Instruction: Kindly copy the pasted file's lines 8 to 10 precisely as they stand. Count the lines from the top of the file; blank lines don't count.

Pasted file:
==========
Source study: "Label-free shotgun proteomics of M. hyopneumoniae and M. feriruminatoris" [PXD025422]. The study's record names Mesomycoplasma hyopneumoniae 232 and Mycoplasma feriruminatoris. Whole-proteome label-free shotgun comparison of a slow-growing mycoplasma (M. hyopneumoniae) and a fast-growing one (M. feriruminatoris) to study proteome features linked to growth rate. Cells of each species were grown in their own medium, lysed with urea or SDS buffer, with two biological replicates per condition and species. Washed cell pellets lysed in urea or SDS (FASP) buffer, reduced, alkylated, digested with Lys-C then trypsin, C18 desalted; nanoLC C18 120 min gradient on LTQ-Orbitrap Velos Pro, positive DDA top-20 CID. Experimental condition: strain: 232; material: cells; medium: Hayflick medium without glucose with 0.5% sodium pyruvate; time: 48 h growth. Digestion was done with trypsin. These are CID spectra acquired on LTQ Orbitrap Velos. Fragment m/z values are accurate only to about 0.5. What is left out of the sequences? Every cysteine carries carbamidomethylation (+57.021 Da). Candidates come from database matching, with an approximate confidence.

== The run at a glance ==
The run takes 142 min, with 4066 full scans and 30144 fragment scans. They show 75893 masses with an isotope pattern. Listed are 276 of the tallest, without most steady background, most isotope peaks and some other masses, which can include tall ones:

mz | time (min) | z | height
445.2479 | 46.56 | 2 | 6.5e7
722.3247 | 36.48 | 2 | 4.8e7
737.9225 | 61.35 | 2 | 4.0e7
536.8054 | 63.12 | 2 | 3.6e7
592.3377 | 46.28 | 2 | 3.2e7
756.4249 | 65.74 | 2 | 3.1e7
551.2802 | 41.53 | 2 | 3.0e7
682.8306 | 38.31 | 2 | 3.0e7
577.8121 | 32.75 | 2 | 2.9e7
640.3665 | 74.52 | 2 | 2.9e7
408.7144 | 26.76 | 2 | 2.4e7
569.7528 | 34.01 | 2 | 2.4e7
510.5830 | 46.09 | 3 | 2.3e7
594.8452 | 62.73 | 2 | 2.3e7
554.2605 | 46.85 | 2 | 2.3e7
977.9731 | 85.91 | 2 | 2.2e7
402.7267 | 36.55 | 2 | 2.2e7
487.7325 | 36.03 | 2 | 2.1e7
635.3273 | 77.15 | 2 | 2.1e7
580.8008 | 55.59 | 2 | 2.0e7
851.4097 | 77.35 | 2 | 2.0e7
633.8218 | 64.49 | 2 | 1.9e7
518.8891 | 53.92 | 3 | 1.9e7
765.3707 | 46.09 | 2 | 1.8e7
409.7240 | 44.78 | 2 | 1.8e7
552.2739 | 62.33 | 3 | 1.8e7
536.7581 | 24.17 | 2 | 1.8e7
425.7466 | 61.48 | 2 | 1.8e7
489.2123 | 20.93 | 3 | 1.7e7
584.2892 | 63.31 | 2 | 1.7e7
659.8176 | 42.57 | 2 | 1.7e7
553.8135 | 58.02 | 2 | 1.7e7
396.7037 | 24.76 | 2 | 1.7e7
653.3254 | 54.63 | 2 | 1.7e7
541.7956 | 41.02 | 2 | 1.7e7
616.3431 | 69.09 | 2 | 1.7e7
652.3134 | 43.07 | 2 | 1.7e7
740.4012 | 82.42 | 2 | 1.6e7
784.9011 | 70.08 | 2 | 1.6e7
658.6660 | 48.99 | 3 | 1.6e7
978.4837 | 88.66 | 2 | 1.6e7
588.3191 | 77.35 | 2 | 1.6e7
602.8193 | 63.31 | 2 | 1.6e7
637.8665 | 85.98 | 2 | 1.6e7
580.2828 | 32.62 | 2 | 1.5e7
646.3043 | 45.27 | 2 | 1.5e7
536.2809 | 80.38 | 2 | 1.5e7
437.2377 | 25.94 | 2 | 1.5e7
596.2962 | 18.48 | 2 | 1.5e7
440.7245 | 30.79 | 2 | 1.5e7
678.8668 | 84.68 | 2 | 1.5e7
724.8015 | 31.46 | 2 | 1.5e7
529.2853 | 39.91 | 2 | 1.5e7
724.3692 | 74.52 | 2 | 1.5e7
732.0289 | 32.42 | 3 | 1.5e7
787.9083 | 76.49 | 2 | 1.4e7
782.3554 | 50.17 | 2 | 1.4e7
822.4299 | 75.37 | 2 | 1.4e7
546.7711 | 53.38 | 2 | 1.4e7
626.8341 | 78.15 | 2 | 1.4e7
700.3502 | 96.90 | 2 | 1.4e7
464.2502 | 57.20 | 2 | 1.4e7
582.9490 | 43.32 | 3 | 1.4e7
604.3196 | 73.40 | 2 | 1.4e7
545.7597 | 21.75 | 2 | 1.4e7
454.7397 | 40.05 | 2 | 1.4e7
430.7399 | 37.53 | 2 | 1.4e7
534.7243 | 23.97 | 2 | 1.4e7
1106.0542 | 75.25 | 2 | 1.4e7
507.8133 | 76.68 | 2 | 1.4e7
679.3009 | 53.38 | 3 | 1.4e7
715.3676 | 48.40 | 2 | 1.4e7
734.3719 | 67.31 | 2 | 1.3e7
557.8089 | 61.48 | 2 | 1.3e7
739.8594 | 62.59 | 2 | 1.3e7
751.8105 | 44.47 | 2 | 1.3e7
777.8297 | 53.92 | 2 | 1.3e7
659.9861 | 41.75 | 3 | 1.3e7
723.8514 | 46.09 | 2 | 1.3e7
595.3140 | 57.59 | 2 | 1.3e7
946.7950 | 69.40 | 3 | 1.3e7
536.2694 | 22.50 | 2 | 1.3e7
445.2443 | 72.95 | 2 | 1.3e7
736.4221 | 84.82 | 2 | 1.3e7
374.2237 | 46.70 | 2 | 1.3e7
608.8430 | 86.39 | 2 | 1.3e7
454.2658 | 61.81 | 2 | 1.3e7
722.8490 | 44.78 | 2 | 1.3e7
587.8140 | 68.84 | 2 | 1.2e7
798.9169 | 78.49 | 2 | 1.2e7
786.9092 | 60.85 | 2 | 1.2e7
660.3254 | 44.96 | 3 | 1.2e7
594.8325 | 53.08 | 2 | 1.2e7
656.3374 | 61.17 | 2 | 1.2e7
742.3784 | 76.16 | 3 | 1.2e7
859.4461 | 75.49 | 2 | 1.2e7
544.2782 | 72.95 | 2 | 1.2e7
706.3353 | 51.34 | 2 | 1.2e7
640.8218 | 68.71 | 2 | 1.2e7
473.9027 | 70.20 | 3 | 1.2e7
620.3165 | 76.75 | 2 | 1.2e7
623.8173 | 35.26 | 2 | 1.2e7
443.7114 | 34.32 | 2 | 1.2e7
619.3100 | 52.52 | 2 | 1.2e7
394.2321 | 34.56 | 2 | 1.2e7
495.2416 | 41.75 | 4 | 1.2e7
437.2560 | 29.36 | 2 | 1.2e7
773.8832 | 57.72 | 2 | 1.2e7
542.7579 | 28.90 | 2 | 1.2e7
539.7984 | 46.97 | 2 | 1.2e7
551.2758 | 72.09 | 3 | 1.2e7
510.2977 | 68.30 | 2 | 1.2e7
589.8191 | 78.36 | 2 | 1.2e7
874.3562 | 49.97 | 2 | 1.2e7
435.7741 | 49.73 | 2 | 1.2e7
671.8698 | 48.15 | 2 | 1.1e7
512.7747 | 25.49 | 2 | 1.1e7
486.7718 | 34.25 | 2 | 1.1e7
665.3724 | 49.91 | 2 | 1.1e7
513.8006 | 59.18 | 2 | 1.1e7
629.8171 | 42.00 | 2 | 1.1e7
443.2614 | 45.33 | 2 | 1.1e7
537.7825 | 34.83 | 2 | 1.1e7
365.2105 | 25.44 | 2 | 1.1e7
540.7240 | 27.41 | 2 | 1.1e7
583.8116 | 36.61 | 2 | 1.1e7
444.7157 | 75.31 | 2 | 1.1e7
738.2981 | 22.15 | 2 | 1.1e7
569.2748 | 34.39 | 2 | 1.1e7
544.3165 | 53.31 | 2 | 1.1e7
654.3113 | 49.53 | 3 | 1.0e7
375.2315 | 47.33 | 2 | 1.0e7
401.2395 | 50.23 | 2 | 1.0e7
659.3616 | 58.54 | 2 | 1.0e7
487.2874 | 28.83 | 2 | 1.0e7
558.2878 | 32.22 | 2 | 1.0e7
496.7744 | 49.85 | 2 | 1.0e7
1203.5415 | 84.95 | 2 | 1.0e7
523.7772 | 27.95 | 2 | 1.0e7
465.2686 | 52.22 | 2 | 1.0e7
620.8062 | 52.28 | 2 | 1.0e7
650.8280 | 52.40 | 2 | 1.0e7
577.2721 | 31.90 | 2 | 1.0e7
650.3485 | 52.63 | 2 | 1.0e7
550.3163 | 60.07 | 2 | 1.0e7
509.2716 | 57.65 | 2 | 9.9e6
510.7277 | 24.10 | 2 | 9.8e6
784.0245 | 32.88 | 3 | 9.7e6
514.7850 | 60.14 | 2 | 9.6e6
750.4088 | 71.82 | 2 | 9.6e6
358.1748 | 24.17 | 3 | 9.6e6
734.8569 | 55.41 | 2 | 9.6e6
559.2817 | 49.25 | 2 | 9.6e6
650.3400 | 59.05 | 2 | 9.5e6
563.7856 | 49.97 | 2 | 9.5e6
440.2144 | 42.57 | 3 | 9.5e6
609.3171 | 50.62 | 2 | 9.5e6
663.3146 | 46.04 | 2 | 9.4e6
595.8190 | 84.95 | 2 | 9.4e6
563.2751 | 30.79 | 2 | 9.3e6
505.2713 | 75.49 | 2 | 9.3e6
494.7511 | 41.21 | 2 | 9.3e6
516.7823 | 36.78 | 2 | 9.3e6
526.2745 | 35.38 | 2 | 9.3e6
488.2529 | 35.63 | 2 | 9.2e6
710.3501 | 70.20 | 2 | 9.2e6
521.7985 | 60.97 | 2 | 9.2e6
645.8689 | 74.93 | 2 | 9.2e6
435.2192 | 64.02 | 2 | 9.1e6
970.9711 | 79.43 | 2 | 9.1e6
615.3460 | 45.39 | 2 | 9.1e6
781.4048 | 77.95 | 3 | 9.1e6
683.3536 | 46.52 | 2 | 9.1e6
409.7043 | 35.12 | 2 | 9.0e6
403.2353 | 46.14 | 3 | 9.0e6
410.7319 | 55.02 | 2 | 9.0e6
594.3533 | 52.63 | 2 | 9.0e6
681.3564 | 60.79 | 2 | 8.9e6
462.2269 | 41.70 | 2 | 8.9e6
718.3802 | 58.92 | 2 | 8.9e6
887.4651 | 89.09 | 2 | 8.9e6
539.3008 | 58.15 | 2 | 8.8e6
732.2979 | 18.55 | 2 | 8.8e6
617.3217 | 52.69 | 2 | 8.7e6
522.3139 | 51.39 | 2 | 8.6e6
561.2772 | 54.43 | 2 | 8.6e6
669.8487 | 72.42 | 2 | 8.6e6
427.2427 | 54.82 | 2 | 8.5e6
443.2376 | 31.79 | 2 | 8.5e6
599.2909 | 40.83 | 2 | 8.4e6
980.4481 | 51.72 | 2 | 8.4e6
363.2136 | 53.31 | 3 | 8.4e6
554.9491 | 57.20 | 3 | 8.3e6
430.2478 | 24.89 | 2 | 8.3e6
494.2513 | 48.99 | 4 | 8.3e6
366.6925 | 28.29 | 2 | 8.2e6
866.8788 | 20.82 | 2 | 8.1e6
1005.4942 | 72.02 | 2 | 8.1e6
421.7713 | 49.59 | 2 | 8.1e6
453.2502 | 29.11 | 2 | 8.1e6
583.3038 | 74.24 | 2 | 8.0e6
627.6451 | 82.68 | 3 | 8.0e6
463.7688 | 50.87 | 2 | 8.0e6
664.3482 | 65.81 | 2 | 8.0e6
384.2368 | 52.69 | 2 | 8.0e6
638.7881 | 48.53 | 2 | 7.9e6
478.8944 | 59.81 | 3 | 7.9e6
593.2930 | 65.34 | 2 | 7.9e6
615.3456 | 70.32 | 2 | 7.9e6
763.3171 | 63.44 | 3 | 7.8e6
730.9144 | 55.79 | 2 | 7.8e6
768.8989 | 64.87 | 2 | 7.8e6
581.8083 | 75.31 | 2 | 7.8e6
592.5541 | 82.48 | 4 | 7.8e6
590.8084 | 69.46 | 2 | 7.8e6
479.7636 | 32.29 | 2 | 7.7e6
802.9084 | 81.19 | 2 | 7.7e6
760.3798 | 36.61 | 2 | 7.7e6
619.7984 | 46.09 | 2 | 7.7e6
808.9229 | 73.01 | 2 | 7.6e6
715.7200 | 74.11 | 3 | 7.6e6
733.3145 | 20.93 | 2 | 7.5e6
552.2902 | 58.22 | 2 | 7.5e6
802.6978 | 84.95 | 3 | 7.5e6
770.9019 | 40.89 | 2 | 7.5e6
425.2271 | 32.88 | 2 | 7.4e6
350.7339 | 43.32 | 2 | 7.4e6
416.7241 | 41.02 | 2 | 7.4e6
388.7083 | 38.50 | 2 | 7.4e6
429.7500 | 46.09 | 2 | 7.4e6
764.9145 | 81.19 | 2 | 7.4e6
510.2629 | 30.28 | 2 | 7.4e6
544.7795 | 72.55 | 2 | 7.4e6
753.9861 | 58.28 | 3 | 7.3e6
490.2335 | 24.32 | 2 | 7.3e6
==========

536.8054 | 63.12 | 2 | 3.6e7
592.3377 | 46.28 | 2 | 3.2e7
756.4249 | 65.74 | 2 | 3.1e7